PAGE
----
Transformers and inverse square law

Gold Member

Homework Statement

This was in my test paper today:
A transformer is cut into half so that one half contains the primary coil and the other half contains the secondary coil. They are moved 30cm apart. Explain why the transformer would not work

The Attempt at a Solution

My answer: The magnetic field strength will be very weak so it would induce negligible emf in the coil.

Then my teacher gave me zero marks and said this is wrong.
His answer: The field lines will not reach the secondary coil. Therefore,not magnetic field lines are cut and emf is not induced.

I thought what the $%^&? I think what he said is wrong. The magnetic field lines will reach any distance. How is my answer wrong? Answers and Replies Related Introductory Physics Homework Help News on Phys.org BvU Science Advisor Homework Helper 2019 Award This is rather unpleasant and muddy. You and teacher have a different view on things and you are not teacher. My impression is that teachers transformer in this question is pretty much ideal and the magnetic field outside the iron zero. So there. Cut it in 2 and any motor hanging from the secondary coil stops running. This is also true for a not-so ideal transformer. So for all practical purposes, chopping a transformer with an iron core in two and separating the parts by a foot stops it from working. But, as you (and I second that) know, you can still easily detect the oscillating magnetic field with an oscilloscope etc. etc. Sometimes the knowledge of being right is all the satisfaction you can reasonably expect out of such situations. Bear in mind that teacher also has to deal with less gifted students. 1 person Gold Member Thanks BvU! This is the most frequent reason why I lose marks in the exam. I try really hard to gain as much knowledge as I can but it makes things worse sometimes. BvU Science Advisor Homework Helper 2019 Award Part of being smart is to know when to play dumb. Sounds arrogant, but a lot of really very smart kids run into trouble early in life or in their schooldays by not taking that into account. Key is to turn things around (aka outsmarting): why doesn't teacher acknowledge you're damn right? Is there a history to this? And the next step: how can you make him see you as an ally instead of a nuisance/threat ? Oh well, PF is about physics, not about life. I know little about the former and hardly anything of the latter... Gold Member how can you make him see you as an ally instead of a nuisance/threat ? Why would he see me as a threat? I know little about the former Oh really? I don't think either your answer or your teacher's answer is very good but I think the teacher's answer is better than yours. You said the magnetic field strength is weak but in fact it is not weak. It's just not going through the secondary coil. Gold Member What? Then what would be your answer? I am very confused ehild Homework Helper Homework Statement This was in my test paper today: A transformer is cut into half so that one half contains the primary coil and the other half contains the secondary coil. They are moved 30cm apart. Explain why the transformer would not work The Attempt at a Solution My answer: The magnetic field strength will be very weak so it would induce negligible emf in the coil. Then my teacher gave me zero marks and said this is wrong. His answer: The field lines will not reach the secondary coil. Therefore,not magnetic field lines are cut and emf is not induced. I thought what the$%^&?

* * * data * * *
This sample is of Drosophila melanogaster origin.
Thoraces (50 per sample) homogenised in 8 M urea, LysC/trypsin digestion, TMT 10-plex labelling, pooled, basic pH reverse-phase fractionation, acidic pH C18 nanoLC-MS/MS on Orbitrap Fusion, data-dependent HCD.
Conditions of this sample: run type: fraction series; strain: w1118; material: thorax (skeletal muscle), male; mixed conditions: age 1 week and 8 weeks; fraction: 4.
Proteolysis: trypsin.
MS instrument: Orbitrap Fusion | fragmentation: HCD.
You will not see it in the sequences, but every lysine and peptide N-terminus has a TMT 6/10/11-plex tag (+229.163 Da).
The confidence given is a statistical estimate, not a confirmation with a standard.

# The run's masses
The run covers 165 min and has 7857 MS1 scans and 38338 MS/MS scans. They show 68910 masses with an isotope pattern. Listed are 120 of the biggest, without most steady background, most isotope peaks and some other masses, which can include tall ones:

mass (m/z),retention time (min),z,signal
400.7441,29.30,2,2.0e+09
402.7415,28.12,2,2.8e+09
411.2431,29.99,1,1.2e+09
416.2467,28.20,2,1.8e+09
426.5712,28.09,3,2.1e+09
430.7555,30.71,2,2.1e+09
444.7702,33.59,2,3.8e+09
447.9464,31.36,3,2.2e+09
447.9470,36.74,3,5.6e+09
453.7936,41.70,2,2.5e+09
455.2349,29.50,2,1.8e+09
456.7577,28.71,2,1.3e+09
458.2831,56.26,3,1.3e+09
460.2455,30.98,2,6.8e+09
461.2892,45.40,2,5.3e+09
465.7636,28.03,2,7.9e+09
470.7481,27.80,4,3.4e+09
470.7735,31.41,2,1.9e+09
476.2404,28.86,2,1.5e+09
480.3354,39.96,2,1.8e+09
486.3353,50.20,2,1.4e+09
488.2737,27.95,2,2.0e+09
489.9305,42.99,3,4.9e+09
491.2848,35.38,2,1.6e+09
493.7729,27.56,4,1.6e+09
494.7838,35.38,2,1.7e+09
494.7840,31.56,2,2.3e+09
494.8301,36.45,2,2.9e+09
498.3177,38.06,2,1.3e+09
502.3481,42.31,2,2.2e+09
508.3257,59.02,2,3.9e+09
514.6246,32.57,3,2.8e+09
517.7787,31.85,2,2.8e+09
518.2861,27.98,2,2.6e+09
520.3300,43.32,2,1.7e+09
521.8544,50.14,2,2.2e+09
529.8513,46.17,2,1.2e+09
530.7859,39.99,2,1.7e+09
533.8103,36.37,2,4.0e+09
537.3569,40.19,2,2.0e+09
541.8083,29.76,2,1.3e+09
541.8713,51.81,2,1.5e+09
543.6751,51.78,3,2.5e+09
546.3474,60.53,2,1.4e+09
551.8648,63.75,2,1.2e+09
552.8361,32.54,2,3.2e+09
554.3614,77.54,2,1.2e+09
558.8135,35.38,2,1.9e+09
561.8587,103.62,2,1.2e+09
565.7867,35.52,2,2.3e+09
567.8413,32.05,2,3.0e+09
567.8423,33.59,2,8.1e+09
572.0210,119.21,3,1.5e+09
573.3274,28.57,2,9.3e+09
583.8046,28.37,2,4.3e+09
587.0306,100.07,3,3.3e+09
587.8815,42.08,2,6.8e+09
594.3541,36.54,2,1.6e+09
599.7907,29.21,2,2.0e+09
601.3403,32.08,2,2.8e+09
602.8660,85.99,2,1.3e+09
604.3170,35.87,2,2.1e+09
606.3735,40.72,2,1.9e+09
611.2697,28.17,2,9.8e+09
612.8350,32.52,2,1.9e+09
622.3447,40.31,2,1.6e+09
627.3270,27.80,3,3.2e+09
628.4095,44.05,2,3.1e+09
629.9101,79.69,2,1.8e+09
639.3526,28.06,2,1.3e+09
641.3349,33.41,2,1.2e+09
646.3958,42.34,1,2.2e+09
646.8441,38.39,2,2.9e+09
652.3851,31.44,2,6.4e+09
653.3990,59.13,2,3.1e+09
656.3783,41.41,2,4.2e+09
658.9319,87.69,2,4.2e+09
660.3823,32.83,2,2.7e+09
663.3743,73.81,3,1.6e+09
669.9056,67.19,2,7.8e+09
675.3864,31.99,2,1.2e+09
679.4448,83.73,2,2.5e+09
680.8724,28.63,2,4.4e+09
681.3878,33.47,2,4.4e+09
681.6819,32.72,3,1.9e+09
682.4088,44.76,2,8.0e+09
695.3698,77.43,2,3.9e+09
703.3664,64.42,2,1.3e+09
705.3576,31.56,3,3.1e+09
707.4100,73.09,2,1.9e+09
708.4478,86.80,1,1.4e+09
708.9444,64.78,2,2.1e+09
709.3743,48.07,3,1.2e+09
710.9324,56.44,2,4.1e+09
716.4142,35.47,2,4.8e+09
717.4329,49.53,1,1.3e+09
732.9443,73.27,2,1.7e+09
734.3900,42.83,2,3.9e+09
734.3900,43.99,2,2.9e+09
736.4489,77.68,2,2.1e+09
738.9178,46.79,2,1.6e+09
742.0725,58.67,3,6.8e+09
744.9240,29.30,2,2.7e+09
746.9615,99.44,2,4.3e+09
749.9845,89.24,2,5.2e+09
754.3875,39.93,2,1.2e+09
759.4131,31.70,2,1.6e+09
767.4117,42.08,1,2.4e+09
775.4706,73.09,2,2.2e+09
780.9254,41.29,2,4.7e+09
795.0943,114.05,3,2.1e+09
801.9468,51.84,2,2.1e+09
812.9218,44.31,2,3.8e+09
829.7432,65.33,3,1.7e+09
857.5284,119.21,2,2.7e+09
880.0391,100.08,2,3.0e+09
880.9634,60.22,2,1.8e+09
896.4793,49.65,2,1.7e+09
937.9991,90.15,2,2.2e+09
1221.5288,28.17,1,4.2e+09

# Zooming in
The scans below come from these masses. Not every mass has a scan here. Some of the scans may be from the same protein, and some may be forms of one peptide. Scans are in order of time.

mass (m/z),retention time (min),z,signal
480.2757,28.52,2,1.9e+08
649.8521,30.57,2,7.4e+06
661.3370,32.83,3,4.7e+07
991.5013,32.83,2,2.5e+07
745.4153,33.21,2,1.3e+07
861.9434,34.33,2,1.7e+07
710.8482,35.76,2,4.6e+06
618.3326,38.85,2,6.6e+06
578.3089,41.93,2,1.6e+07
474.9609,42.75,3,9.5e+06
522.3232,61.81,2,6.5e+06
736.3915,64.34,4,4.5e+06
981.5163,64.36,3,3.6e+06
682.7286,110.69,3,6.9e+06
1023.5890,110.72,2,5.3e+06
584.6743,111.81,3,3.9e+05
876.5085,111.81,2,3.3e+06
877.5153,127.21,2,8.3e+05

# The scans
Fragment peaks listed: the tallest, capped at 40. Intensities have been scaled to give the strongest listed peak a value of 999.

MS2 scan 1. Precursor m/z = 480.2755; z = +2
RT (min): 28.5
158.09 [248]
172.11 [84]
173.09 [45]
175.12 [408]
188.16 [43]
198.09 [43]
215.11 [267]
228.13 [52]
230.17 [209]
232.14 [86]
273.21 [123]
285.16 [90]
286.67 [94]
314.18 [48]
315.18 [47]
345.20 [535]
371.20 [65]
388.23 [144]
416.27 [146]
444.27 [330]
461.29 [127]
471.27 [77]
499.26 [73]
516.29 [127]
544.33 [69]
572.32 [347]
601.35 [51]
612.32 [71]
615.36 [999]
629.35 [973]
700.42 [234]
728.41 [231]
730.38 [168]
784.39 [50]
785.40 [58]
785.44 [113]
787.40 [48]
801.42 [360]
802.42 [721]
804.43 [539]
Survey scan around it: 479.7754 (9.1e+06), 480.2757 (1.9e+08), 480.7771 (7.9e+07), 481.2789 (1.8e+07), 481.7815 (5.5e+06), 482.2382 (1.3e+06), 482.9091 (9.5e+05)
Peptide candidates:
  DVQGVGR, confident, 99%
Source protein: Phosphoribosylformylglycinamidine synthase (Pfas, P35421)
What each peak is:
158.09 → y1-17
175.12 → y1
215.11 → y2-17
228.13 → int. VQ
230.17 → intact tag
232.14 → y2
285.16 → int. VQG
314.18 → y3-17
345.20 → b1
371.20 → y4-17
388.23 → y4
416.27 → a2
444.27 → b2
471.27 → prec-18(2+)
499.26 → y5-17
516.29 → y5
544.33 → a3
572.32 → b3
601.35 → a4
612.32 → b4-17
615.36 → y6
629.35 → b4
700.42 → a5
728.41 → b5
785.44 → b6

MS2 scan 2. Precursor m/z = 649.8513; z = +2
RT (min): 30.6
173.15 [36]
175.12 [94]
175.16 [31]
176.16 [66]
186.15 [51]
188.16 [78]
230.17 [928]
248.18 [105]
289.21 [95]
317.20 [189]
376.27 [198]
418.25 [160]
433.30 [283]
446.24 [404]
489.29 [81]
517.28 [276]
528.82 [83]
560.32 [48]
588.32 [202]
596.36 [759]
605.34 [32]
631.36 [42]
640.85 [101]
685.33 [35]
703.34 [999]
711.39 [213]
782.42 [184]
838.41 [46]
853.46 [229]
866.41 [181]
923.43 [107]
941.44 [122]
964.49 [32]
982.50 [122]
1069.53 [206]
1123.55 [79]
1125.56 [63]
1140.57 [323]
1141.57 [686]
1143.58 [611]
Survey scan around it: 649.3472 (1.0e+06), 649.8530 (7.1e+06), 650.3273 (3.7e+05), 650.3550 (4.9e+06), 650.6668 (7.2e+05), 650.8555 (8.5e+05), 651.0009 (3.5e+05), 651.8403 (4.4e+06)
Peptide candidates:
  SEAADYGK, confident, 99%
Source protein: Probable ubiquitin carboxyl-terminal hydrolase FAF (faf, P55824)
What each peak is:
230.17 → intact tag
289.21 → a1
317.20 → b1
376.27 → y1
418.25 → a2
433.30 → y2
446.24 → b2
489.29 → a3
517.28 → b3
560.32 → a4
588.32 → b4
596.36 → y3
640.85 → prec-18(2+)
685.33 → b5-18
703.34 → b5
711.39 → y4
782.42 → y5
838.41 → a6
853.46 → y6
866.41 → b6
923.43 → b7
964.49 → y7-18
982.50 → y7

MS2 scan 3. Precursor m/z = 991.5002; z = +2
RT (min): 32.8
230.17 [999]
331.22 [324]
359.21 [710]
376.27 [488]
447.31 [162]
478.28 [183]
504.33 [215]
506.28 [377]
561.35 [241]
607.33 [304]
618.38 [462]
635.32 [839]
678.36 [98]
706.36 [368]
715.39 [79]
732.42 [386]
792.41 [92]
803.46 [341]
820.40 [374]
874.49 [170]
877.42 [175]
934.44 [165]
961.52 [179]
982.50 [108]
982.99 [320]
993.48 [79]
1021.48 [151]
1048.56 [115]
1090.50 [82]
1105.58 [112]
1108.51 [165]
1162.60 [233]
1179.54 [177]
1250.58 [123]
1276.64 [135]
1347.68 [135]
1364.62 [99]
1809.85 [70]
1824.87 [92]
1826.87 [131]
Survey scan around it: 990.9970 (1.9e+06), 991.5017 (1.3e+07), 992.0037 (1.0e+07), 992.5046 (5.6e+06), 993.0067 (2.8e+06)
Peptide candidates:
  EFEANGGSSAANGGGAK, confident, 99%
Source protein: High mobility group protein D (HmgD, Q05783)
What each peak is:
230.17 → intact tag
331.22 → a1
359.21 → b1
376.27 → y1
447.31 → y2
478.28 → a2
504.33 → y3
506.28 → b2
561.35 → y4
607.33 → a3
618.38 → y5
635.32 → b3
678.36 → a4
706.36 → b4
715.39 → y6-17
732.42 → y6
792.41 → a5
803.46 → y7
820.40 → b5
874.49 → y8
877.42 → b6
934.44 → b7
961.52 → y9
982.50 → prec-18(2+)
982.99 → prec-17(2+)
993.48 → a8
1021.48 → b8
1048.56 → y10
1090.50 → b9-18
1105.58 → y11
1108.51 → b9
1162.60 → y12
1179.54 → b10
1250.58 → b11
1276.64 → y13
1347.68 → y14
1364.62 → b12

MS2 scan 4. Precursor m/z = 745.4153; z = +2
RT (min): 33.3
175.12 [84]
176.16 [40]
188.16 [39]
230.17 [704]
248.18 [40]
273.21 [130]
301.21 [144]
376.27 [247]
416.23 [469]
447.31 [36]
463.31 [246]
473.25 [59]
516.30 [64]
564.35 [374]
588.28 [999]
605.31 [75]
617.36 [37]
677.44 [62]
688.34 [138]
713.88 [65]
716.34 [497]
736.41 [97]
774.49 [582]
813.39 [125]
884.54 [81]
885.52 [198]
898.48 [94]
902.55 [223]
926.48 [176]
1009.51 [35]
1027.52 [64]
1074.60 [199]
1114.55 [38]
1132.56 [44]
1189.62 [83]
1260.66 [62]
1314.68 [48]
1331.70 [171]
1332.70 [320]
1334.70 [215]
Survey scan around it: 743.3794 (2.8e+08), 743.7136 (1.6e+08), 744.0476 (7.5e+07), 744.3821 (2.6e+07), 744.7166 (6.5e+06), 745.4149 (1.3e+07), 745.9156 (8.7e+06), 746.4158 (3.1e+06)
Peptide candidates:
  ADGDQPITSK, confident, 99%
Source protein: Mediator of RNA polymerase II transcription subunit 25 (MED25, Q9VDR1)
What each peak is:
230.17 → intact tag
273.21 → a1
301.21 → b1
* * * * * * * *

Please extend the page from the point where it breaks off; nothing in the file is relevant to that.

I think what he said is wrong. The magnetic field lines will reach any distance.
The B-field of the half coil will be be like that of a bar magnet.
Some field lines reach the secondary coil,
but that field is very week to produce appreciable induced voltage. You were right but you should have emphasized that the field in the secondary coil would be very weak.

Now think of the working principle of the transformer. Primary and secondary coil share a common iron core.
Almost the whole flux produced in the primary coil appears in the secondary one. The loss is small, the output power is close to the input. That can not be said about the halved coil. It is not a transformer any more.

Last edited:
1 person
Gold Member
Thanks. I will be more careful from now on.

NascentOxygen
Staff Emeritus
A transformer is cut into half so that one half contains the primary coil and the other half contains the secondary coil. They are moved 30cm apart. Explain why the transformer would not work

The Attempt at a Solution

My answer: The magnetic field strength will be very weak so it would induce negligible emf in the coil.
Why do you say the magnetic field strength will be very weak?

Gold Member
Why do you say the magnetic field strength will be very weak?
If you put it 30cm away and the transformer is not working, that means the magnetic field is weak. "Field lines will not pass through the secondary coil" does not make much sense to me because magnetic field follows the inverse square law which states that the intensity of the magnetic field will decrease with the square of the distance. That means as x approaches infinity, the magnetic field strength will approach zero. But it's not possible to reach infinity, right?

NascentOxygen
Staff Emeritus